My red male(Jackson Brown) is 7.5 months old. We found out he had megaesophagus when he was about 10 weeks old, shortly after we got him. Once we figured out how to deal with it, it hasn't been that big of a deal. Now at seven months old he is 65 lbs. and doing great. We use a mixture of high quality foods. Chicken Soup, Natures Variety Raw Instinct(very, very high in protein), and Natures Ballance Beef or Lamb Rolls(the rolls smell so good i want to taste them). We soak this mixture of food in water and then blend it up in a food processor. I hold his bowl over the kitchen sink so that his back is almost straight up and down. It runs straight down through his esophagus and to his belly. At first we held it over a lawn chair, but he quickly got to big for that. It took a while to get it perfect, so that he would not regurgitate his food. For us, i think the trick was getting the consistency correct, and feeding him four times a day. He gets a total of about 5 cups of dry a day. Before I go to bed I Put 2.5 cups in the food processor and add about two coups of water. It soaks overnigt. It only take about 30 minutes to soak properly but I don't feel like getting up 30 minutes early. When I get up in the morning, I mulch the food that is in the processor until it is about the consistency of cookie dough. Then I add a little water and keep chopping, and adding more water, until it is the consistency of a thick milkshake, but not so thick you couldn't pour it out fairly easily. He eats half for breakfast, the rest in the middle of the day. then I soak about 2.5 more cups and repeat the process for a meal around 5 or 6pm, and before i go to bed. 4 times a day. With all that water, if i fed him all that food once or twice a day, it wouldn't all fit. With your dog being 4yrs old he may be able to handle more food per sitting. You'll just have to experiment. Consistency is important. To thick and it won't run down past his esophagus. If it is too thin, Jacks will easily burp it back up, especiall if he starts running around and acting crazy like puppies do. He gets so much water in his food that he hardly ever drinks water plain. Actually, when he goes out and drinks alot of water by itself out of a puddle or something, he tends to regurgitate it right back out. I never have a water dish out. With 5 cups of food he probably gets about 8 or 9 cups of water. Which is probably more than most normal dogs drink in a day. After i feed him, i will lightly play tug of war for a few minutes with his front feet off the ground to further help it all down. Then he goes out to go to the bathroom and then he goes in his pen for about thiry minutes to help let the food settle. Very rarely does he regurgitate anymore. The only time he fights it is if he goes outside for a while and eats a bunch of grass or something, or if he chews off a big piece of his rawhide. That crap always comes back up. I keep several rawhids so that when one starts to get soggy i pick it up and throw him another while the wet one dries.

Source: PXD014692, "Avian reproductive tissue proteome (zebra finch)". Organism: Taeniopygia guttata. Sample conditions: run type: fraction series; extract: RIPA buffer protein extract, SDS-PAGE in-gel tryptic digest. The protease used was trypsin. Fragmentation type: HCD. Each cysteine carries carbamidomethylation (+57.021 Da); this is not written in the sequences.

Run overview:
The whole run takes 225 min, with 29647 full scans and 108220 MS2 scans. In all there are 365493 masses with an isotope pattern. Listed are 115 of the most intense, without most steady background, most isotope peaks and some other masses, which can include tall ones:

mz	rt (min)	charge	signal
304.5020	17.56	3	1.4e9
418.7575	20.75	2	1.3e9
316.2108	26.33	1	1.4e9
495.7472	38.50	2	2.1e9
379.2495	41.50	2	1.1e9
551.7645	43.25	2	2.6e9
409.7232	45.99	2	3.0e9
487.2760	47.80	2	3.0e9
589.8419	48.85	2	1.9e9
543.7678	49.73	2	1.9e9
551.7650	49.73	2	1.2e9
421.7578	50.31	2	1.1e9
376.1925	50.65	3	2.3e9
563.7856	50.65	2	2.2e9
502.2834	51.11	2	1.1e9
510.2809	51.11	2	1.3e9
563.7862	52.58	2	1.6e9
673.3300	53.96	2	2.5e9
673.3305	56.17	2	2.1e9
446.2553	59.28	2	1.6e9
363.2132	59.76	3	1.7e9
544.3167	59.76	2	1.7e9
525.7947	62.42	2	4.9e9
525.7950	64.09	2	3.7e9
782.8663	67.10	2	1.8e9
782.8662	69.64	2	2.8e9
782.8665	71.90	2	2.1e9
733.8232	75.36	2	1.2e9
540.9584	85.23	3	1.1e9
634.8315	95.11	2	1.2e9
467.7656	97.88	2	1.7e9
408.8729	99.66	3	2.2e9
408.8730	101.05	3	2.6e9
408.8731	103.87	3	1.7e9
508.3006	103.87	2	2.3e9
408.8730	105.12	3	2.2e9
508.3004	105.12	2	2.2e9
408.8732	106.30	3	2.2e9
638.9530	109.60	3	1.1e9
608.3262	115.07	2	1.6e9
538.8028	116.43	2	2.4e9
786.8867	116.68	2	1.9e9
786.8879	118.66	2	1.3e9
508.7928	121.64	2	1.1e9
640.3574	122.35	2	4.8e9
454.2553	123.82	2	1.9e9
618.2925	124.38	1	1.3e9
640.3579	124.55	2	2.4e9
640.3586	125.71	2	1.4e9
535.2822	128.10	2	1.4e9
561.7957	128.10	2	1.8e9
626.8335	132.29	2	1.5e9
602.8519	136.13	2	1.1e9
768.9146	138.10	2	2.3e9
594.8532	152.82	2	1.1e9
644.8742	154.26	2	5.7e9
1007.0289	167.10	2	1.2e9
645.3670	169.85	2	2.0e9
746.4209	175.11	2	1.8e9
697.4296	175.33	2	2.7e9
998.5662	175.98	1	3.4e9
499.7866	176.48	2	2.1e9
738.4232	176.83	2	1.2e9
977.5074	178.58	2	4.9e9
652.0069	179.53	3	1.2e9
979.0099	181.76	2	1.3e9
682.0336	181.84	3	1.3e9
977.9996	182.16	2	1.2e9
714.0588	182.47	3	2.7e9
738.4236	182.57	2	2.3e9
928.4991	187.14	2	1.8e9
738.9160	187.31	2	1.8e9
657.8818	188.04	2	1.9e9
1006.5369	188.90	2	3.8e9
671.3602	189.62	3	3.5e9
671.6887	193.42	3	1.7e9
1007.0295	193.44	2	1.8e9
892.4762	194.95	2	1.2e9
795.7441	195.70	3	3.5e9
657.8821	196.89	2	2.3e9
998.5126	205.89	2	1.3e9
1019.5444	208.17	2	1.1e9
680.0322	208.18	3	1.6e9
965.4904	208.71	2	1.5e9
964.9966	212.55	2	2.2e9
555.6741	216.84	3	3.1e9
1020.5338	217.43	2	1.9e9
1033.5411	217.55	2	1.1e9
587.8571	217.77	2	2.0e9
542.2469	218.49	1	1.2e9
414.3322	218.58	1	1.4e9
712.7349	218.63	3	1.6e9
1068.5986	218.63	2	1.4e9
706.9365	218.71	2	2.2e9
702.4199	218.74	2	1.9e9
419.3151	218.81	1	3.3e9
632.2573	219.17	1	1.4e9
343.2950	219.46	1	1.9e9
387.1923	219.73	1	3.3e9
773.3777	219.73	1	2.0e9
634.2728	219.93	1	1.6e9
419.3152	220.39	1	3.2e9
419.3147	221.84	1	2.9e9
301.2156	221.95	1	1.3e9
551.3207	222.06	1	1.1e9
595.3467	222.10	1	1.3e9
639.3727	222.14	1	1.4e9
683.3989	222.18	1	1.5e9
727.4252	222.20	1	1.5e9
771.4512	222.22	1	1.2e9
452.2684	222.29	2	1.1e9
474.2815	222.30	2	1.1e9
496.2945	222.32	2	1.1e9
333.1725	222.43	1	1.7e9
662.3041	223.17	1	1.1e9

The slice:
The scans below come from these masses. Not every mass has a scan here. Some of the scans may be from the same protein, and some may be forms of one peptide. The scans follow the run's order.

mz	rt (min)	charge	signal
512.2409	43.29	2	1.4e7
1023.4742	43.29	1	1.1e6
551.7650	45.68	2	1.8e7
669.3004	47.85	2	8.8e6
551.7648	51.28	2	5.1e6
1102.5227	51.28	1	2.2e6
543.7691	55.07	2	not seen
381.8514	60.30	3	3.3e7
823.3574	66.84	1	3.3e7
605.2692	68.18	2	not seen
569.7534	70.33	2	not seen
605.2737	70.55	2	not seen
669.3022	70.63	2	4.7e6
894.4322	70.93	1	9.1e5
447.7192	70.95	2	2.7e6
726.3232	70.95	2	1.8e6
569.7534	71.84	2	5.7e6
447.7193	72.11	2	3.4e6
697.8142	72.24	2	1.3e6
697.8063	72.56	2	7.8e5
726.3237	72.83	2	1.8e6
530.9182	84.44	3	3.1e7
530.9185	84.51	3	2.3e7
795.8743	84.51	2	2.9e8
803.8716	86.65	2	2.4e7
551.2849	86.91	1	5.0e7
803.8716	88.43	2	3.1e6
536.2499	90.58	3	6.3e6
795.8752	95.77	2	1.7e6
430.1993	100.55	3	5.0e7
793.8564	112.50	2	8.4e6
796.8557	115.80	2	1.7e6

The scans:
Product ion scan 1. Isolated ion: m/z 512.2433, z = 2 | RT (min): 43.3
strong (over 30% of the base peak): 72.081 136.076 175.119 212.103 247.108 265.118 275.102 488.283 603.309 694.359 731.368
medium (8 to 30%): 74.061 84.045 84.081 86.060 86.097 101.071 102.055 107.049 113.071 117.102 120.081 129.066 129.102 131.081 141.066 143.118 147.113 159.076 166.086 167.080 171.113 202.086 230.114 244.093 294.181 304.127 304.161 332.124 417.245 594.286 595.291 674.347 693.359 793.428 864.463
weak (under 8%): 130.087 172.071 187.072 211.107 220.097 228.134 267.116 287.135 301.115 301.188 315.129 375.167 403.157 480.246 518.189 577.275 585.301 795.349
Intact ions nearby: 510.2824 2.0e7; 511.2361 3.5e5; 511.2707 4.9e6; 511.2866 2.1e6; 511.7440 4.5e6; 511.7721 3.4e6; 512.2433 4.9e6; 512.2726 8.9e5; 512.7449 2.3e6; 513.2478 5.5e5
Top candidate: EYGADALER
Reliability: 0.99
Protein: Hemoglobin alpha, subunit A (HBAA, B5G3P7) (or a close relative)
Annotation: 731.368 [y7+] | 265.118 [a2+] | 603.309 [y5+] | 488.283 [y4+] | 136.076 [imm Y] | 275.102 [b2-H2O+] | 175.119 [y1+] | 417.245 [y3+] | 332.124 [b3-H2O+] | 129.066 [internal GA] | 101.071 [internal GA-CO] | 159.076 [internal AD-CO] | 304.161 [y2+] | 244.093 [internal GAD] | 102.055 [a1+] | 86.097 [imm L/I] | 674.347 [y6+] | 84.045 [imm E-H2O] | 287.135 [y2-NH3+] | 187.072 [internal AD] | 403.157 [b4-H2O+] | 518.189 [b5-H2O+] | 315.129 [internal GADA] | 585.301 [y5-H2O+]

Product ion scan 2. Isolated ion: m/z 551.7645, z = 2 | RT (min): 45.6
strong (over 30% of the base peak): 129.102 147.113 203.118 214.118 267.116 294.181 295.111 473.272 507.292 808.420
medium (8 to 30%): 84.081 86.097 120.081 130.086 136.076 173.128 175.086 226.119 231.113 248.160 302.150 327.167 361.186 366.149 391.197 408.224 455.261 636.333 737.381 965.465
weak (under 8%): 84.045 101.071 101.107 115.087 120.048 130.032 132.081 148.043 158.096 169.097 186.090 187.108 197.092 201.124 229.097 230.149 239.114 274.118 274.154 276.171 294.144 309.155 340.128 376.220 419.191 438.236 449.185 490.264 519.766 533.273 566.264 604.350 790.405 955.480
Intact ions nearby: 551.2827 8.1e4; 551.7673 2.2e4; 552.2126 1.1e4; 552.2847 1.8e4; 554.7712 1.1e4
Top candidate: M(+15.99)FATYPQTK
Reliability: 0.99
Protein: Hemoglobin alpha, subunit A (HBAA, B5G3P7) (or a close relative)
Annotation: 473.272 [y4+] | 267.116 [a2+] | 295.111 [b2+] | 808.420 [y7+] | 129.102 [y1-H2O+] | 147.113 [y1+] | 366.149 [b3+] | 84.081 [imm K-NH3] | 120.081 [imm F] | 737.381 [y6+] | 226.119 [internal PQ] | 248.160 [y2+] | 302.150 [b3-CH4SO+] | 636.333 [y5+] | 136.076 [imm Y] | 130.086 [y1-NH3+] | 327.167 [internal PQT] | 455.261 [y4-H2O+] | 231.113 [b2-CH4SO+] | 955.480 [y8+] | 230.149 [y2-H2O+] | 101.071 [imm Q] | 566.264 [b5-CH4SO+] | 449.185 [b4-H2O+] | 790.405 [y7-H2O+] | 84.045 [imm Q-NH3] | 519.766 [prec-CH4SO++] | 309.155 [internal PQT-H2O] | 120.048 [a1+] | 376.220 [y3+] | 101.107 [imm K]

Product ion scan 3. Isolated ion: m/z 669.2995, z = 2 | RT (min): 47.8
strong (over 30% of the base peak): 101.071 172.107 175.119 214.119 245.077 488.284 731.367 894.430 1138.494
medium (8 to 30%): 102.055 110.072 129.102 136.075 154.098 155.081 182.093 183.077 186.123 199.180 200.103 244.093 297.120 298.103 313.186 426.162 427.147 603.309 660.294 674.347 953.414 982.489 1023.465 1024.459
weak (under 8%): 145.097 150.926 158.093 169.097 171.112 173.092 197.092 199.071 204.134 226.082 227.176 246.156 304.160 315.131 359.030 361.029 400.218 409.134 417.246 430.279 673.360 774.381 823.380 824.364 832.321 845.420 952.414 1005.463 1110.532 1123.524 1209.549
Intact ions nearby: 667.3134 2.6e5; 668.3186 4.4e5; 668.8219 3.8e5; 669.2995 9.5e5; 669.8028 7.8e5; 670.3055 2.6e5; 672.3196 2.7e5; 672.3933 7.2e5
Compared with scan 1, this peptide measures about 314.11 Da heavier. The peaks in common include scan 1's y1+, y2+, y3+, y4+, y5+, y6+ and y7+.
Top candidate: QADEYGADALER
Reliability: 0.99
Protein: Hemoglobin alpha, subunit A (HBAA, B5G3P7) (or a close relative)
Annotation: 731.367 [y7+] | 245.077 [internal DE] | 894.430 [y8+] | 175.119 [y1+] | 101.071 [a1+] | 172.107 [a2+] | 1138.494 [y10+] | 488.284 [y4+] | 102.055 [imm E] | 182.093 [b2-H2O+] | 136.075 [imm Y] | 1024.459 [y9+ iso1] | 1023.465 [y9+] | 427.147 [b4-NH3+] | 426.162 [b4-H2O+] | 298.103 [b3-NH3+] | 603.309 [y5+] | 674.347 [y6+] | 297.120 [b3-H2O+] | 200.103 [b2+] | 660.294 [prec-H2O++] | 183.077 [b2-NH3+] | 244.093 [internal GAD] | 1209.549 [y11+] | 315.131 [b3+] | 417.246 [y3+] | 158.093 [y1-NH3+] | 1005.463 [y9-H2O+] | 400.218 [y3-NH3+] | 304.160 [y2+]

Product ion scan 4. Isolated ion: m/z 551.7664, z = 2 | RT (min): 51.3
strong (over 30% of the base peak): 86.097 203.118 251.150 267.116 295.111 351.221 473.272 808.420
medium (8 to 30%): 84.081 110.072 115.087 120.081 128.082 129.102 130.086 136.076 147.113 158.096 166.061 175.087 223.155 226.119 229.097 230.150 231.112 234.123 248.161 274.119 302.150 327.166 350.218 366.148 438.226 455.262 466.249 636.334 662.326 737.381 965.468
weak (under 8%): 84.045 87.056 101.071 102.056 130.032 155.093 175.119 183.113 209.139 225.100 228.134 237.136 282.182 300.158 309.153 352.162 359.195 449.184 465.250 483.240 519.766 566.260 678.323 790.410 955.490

The only real threat to MegaE is aspiration pneumonia. This occurs when food gets inside their lungs from lots of regurgitation, and they develope pneumonia. If you feed your dog in a way that keeps him from regurgitating very often, you will GREATLY reduce the risk of pneumonia. Our vet has been practicing for almost 20 years and has only seen 1 or 2 cases where pneumonia actually developed as a result of megaesophagus.